Quileute Chairman Tony Foster leads guests in a traditional paddle dance, Oct. 25 at Quileute's Akalat Community Center in La Push. Behind him are Brian Screnar, state director for Sen. Maria Cantwell, D-Wash.; Alexandra Fastle, Kitsap and Olympic Peninsula director for Sen. Patty Murray, D-Wash.; and Judith Morris, district representative for Rep. Norm Dicks, D-Port Angeles.

Haida Gwaii Quake Brings Home the Importance of Quileute Relocation Legislation

Richard Walker

The 7.7-magnitude earthquake that struck some 400 miles northwest of La Push, Washington, on Saturday October 27 seemed to underscore the importance of the legislation that the Quileute Nation had celebrated just two days earlier.

The quake, 86 miles south of Masset in Haida Gwaii, off the north-central British Columbia coast, rattled residents badly but caused little reported damage but in Hawaii sparked a tsunami warning and then an advisory—an ominous reminder of the power of Earth’s natural forces.

“This news is so daunting and tempers the joy of our wonderful celebration less than 48 hours ago,” Quileute Nation spokeswoman Jackie Jacobs said.

Quileute knows Earth’s power all too well. The elders told of a flood that carried the Chimakum, a Quileute band, away in their canoes through a passageway in the Olympic Mountains and deposited them near Hood Canal some 100 miles east. Quileute Chairman Tony Foster remembers as a child when the storm tides would come and the lower village would be evacuated. Relatives would board up his grandmother’s home and the family would leave until the storm subsided. Debris washing up on Quileute’s shores from the March 11, 2011, quake and tsunami in Japan is a reminder that what happened on the other side of the Pacific could happen here.

Historically, the Quileute people moved with the seasons within their expansive territory. After the Treaty was signed in 1855, movement was limited to a 1.5-square-mile reservation bordered by the Pacific Ocean, the Olympic National Forest and the flood-prone Quillayute River, which is fed by mountain snowmelt and 115 inches of rainfall a year. (Quileute historical photo, courtesy Quileute Nation)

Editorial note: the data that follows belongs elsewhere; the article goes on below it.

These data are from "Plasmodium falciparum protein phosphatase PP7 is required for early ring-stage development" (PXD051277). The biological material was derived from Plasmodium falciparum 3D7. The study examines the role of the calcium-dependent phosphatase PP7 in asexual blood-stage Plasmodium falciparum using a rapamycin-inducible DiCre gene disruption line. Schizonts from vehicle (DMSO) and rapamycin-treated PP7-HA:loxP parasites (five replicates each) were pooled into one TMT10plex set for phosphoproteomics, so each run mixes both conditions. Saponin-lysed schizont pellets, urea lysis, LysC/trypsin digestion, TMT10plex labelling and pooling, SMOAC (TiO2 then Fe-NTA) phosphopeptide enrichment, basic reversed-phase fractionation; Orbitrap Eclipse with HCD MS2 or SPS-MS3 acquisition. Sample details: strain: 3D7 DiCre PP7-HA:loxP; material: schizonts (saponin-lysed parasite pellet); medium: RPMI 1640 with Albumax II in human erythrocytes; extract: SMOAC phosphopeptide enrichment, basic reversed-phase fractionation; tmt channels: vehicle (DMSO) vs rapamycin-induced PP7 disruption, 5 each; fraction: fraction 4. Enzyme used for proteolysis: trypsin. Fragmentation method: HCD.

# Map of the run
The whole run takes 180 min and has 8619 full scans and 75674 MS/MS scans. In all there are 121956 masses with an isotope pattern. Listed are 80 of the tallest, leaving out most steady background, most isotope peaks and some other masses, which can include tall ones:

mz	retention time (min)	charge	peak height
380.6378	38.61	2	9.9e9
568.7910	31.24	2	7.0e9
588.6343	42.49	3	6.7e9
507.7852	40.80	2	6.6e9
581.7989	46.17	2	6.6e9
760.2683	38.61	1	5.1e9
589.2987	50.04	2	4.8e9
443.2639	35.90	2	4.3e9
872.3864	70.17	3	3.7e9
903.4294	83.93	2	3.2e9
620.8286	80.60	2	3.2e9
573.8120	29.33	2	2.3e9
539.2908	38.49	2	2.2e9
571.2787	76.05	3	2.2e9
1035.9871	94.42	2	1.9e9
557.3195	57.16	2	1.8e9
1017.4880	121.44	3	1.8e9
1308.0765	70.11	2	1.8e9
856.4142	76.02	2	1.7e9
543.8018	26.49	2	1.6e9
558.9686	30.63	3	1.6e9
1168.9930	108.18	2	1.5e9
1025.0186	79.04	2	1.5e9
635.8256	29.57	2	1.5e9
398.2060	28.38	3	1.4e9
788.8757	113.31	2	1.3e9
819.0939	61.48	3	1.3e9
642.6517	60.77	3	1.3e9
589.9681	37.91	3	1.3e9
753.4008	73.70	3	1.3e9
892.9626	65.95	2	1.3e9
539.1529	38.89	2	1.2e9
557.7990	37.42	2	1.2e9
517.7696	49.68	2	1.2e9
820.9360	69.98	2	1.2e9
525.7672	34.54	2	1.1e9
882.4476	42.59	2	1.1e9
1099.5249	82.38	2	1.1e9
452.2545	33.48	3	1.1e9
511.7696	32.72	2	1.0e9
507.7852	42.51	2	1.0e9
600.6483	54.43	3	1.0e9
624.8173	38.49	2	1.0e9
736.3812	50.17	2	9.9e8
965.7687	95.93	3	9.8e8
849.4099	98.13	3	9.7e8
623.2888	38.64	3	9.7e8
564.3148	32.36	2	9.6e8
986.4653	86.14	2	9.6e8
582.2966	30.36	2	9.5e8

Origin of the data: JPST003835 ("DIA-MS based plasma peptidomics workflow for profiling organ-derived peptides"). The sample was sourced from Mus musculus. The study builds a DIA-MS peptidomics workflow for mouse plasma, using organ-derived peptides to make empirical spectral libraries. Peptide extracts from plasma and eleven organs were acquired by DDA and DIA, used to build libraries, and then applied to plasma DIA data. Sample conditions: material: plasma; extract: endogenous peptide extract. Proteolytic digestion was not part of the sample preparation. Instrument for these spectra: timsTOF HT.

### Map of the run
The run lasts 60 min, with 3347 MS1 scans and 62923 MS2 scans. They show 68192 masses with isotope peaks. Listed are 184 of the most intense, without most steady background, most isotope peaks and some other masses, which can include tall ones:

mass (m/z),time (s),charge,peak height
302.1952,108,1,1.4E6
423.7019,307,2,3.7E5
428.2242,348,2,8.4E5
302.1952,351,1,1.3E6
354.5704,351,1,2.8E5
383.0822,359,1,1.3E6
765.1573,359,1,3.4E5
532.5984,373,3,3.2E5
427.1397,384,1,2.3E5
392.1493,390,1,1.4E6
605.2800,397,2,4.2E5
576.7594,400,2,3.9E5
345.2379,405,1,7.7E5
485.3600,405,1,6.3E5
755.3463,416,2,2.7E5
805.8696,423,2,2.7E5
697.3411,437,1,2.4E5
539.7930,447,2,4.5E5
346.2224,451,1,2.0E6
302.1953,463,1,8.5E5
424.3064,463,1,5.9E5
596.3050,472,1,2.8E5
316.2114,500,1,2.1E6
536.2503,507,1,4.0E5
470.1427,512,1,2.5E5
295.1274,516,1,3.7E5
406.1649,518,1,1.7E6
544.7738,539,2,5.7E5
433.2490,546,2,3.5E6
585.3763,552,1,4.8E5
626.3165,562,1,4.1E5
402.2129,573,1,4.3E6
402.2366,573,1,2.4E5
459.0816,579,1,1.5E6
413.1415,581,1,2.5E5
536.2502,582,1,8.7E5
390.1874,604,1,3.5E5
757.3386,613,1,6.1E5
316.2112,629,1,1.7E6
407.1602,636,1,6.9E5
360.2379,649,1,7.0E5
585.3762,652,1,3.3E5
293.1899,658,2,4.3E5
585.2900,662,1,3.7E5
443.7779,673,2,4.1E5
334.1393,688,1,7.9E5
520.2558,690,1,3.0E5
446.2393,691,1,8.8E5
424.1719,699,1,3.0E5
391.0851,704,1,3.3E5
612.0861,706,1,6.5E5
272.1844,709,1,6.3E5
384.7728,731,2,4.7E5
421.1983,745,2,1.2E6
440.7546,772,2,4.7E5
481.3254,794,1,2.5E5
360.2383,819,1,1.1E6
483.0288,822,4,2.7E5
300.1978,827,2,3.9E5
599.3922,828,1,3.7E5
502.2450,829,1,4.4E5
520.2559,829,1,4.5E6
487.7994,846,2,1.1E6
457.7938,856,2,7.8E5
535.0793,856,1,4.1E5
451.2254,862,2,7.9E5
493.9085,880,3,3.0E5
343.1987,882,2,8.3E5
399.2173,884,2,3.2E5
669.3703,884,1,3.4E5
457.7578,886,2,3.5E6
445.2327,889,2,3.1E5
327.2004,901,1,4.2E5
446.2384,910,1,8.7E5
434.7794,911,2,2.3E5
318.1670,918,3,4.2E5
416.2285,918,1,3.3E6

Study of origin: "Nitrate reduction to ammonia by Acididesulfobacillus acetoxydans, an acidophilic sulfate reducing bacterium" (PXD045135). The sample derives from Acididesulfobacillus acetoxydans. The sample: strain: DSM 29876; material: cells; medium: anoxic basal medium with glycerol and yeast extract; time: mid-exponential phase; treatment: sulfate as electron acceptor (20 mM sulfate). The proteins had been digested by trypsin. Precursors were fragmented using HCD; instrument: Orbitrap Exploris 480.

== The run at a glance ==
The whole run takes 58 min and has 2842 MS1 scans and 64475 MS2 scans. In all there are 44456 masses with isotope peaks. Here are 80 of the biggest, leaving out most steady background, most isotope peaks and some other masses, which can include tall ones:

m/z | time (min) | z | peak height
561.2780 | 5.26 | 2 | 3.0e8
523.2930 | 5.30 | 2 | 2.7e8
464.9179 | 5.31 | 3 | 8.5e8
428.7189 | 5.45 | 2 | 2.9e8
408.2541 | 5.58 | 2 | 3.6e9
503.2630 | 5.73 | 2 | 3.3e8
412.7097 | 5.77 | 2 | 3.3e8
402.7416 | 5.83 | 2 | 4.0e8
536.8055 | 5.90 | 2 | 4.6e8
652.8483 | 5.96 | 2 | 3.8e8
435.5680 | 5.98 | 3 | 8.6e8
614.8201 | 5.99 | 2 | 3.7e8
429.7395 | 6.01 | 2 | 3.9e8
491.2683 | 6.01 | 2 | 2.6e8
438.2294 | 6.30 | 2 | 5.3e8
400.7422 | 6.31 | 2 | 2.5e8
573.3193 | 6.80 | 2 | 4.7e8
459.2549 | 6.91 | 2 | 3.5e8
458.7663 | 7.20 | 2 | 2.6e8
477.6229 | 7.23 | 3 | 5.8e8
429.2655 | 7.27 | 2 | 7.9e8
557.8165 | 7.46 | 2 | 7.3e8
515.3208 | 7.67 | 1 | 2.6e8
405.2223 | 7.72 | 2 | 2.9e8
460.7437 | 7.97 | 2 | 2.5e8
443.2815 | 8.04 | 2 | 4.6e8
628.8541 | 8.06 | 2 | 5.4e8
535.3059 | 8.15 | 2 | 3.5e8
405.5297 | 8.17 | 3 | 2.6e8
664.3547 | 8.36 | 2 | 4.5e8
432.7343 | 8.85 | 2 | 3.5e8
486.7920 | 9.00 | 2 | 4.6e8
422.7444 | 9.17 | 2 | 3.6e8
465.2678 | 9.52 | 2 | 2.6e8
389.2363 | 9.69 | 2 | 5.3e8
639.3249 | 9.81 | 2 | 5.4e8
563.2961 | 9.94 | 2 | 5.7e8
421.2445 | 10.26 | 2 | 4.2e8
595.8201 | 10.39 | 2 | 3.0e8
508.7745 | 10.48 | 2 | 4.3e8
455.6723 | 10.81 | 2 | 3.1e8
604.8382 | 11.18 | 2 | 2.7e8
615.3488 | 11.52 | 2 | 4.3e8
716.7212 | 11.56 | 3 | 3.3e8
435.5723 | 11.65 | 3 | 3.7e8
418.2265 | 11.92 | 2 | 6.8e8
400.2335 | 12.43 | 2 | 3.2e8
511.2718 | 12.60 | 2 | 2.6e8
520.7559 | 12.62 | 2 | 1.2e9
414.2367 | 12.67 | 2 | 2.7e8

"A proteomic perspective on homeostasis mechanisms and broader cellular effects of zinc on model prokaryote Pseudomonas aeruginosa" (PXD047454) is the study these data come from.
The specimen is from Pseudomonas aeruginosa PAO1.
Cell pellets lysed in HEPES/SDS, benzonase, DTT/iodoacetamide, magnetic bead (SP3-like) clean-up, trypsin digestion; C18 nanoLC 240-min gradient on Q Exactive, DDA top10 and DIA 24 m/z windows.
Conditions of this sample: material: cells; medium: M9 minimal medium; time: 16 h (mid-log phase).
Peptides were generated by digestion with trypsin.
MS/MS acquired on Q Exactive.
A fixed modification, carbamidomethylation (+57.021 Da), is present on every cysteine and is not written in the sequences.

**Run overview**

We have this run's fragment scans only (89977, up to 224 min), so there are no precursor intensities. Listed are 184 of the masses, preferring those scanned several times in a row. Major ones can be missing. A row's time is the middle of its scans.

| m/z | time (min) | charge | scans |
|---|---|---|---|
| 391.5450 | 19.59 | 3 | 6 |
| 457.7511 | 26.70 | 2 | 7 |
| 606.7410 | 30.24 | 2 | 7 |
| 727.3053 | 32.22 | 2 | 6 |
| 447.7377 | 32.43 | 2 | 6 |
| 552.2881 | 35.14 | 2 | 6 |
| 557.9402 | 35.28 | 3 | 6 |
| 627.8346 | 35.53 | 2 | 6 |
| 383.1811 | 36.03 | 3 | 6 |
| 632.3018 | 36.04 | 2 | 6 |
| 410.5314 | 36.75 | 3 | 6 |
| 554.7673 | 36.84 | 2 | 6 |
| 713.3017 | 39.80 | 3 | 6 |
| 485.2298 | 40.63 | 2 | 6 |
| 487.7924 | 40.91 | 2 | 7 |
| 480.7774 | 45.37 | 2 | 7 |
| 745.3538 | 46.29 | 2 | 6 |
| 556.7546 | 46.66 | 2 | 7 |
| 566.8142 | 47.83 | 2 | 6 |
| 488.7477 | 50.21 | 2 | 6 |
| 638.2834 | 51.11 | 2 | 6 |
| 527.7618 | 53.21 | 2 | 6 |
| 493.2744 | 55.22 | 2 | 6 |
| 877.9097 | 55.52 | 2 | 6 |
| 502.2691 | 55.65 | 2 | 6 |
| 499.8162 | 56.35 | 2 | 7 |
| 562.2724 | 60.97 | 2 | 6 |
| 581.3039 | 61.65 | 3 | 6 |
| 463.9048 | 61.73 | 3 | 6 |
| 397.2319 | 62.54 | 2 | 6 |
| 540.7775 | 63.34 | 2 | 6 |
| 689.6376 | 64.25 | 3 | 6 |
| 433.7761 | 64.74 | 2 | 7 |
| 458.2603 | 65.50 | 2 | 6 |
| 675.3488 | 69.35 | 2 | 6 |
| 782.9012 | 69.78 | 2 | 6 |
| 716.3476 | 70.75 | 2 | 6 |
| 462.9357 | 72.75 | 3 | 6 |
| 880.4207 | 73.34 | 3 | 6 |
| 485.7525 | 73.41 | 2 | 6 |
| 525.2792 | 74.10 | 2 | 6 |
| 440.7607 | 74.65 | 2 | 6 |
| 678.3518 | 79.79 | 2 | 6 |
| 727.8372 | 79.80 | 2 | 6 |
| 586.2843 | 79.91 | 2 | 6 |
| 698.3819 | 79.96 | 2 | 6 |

So on October 25, the Quileute Nation celebrated the federal legislation, approved by Congress and signed by President Obama earlier this year, that will enable Quileute to move its administration offices, elder center, school, day care center and several homes to higher ground. Those lower-village buildings are currently 10 to 15 feet above sea level. The legislation transferred 772 acres of Olympic National Park land to the Quileute Nation. The land will be added to private land that Quileute purchased to form a contiguous area upon which to reconstruct the buildings.

Quileute hosted a potlatch in its Akalat Community Center to thank elders, past and current council members, dignitaries and others who contributed to the legislation’s passage. After the invocation, tribal schoolchildren opened the celebration with a paddle song. Gifts of Pendleton blankets, hand-carved paddles and hand-woven cedar baskets were presented. The day featured traditional songs, dancing, a salmon bake and other ancestral foods and events.